In Arizona on Friday, two planes collided in midair during a practice formation flight, with one of them, a Ryan Navion, landing safely despite being nearly cut in half. The other plane, a Yak-52, made it back to the runway at Falcon Field, and both occupants survived with minor injuries.
Photos of the bare metal Navion have been circulating online, and its ability to make it back to the airport despite the grave damage to it has spurred an online love fest for the plane, which was manufactured starting in 1948 and continued off and on until the early 1960s, with more than 2,500 of the planes being produced over that time frame. It was introduced after World War II by North American Aviation, whose P-51 Mustang is one of the most famous planes of all time. Originally branded as an everyman’s P-51, the four-seat Navion sold well initially, though the post-war boom soon turned to bust, and the company changed hands in 1947 with Ryan taking over the rights.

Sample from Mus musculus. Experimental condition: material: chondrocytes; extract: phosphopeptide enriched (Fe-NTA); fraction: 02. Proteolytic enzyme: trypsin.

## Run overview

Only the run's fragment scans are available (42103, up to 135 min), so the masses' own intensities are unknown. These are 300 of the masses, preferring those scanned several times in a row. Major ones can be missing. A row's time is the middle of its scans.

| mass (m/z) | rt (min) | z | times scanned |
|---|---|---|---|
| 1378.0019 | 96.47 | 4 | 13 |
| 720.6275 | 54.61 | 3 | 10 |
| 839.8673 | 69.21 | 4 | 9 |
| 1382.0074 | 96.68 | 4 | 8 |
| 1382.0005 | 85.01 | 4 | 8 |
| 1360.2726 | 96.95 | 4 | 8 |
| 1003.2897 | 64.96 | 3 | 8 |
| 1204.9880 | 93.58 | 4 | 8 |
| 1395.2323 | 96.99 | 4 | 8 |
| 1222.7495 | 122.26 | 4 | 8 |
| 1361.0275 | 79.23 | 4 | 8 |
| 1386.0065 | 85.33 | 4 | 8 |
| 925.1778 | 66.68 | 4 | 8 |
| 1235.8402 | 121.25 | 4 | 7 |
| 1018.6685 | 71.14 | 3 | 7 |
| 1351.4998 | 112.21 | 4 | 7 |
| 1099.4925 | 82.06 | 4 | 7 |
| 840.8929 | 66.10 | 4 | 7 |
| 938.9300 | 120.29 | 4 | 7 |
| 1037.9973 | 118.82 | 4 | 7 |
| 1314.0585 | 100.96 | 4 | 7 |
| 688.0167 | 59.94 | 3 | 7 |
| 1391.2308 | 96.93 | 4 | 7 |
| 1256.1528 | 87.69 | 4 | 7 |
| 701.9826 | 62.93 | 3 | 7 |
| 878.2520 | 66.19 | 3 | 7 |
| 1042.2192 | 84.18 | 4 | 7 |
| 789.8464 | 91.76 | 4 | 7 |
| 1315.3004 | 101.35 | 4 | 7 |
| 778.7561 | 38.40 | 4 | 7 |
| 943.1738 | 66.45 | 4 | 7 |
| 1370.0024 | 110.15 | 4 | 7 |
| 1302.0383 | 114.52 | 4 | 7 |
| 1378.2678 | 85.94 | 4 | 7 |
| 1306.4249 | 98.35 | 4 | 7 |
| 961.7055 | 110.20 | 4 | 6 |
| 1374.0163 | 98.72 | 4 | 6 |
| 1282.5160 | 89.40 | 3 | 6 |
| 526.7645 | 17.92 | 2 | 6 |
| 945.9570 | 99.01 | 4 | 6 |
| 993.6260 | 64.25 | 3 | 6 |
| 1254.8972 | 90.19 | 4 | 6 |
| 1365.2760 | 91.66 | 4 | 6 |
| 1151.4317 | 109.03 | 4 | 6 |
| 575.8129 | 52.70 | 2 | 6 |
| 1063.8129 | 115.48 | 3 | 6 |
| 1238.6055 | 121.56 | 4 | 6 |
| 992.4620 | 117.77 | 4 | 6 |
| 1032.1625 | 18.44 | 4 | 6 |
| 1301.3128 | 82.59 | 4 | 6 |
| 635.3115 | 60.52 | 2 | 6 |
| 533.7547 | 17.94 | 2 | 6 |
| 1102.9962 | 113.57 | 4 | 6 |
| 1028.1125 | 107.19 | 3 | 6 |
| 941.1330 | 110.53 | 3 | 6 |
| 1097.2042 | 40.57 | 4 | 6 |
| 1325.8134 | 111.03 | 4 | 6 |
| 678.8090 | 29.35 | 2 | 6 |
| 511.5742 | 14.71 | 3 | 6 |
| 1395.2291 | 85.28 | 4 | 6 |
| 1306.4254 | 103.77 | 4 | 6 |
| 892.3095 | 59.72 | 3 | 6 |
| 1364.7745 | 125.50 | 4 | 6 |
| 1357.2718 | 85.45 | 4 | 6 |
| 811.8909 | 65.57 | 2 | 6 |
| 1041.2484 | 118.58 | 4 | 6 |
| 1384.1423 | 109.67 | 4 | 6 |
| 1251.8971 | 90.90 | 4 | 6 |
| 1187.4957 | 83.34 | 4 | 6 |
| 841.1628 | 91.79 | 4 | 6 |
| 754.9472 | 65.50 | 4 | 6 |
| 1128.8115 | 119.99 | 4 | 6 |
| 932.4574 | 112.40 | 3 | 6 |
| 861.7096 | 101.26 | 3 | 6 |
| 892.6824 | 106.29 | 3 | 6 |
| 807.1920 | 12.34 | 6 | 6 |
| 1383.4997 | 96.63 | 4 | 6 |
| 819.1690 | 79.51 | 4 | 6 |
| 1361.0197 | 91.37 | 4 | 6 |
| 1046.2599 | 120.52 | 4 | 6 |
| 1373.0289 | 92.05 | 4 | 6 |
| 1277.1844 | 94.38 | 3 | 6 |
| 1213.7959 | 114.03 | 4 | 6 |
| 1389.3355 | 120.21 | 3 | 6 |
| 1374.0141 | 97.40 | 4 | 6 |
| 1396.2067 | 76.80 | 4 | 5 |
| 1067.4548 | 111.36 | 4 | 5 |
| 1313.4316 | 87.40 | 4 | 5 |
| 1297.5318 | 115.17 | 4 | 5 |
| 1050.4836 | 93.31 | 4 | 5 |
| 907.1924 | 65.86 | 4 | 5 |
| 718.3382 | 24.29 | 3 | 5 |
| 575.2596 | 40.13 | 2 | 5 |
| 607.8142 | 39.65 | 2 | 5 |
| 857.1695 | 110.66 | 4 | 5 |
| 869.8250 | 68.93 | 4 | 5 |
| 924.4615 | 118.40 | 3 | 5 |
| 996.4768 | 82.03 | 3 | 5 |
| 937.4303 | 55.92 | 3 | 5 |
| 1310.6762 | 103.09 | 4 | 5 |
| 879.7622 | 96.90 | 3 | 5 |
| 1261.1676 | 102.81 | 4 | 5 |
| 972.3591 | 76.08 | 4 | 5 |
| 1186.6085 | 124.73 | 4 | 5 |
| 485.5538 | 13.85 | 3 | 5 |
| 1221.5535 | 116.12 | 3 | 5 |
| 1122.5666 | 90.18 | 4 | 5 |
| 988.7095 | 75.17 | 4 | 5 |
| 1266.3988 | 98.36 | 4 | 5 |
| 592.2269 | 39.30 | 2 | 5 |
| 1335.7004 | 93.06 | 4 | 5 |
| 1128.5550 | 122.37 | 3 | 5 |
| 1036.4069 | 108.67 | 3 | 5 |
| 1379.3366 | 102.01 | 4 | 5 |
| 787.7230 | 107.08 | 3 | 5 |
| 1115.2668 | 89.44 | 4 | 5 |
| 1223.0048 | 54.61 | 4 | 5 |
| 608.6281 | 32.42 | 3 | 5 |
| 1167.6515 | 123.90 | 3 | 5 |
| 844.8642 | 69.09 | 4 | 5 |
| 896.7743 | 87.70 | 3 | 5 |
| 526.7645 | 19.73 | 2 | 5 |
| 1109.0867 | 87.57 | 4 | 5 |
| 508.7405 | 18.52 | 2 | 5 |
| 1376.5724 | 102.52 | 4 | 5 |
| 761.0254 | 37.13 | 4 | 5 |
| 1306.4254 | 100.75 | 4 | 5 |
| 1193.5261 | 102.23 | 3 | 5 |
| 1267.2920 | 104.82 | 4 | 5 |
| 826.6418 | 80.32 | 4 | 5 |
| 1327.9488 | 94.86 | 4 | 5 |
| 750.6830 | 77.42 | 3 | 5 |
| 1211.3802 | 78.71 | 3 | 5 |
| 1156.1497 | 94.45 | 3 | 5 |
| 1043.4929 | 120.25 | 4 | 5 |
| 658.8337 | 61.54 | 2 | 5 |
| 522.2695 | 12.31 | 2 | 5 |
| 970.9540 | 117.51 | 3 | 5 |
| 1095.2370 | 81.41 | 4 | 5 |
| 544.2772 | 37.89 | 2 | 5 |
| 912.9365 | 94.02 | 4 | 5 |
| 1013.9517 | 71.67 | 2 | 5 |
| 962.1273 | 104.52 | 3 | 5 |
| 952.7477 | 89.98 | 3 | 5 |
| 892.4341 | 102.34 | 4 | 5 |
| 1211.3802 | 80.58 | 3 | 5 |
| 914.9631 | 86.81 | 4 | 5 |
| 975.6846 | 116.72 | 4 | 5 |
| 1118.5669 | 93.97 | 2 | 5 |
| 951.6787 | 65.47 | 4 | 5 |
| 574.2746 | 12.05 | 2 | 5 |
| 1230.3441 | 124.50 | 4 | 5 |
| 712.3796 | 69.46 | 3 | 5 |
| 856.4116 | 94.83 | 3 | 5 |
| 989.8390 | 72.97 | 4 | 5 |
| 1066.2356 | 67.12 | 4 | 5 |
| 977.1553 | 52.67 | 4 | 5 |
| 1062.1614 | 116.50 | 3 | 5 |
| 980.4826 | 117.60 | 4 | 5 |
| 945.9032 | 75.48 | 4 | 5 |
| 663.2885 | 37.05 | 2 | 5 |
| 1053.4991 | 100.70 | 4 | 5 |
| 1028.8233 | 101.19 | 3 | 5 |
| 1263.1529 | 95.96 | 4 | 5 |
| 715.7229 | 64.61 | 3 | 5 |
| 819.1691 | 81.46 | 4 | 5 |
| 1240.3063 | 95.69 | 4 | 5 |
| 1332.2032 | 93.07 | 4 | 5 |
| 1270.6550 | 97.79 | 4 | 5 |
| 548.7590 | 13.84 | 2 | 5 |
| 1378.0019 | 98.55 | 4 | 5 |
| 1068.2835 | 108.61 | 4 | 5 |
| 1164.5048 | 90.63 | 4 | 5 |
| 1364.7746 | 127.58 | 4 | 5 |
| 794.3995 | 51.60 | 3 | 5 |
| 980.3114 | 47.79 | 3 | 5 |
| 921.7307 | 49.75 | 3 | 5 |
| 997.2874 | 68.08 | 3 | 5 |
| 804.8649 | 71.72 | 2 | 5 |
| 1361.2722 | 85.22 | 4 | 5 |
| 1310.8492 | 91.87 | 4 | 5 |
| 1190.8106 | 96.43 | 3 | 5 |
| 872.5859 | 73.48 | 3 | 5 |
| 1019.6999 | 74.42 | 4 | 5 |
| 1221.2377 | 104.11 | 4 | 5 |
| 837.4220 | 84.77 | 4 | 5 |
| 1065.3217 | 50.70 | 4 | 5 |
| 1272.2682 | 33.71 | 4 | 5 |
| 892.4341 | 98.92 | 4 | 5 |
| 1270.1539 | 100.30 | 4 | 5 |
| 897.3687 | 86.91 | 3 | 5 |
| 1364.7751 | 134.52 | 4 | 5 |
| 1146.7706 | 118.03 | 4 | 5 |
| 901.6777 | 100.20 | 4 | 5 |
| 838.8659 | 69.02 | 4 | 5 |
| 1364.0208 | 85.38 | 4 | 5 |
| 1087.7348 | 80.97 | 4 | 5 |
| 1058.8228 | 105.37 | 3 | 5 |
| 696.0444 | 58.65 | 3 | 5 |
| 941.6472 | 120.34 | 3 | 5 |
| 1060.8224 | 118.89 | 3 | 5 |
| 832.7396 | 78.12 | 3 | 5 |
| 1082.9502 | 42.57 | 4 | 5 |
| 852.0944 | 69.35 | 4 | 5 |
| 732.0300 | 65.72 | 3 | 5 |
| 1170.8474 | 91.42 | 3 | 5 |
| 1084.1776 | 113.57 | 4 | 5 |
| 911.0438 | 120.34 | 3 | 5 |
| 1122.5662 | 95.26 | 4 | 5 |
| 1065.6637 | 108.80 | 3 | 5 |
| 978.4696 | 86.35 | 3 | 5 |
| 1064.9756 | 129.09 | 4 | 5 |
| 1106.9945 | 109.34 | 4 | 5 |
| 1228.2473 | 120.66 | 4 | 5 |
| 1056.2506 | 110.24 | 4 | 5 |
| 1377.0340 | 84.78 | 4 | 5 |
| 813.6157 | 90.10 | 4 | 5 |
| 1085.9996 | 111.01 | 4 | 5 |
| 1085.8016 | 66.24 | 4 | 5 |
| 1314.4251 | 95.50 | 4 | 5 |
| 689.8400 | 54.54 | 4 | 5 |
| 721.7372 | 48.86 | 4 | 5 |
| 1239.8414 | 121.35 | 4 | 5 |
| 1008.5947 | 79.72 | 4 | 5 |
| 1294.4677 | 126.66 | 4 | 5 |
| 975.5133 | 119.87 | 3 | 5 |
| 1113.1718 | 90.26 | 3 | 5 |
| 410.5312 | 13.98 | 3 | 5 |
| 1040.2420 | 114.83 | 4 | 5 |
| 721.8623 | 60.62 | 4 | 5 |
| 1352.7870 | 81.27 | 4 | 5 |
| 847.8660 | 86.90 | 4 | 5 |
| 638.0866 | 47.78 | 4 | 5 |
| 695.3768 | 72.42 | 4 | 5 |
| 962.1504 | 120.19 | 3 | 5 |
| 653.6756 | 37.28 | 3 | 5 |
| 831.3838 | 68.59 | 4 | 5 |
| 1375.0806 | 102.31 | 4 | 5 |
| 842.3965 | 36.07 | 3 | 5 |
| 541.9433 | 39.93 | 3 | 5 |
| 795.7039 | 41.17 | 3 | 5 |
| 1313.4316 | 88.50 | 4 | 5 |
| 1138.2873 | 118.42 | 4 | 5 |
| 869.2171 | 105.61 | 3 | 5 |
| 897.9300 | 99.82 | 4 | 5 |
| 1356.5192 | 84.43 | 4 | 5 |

According to reports, the two planes were part of a three-aircraft formation flight when the Yak and the Navion collided in flight.
The mishap evokes memory of a similar midair that took place between two Navions in Alabama in 2018. In that case, two Navions, one a North American model and the other a Ryan-built plane, collided while part of a four-ship formation. In that collision, both planes were able to land with no injuries. The cause of the collision, according to the NTSB’s report, could not have been more prosaic. It was, according to investigators, “The other pilot’s failure to maintain clearance from another airplane in the formation flight due to sun glare.”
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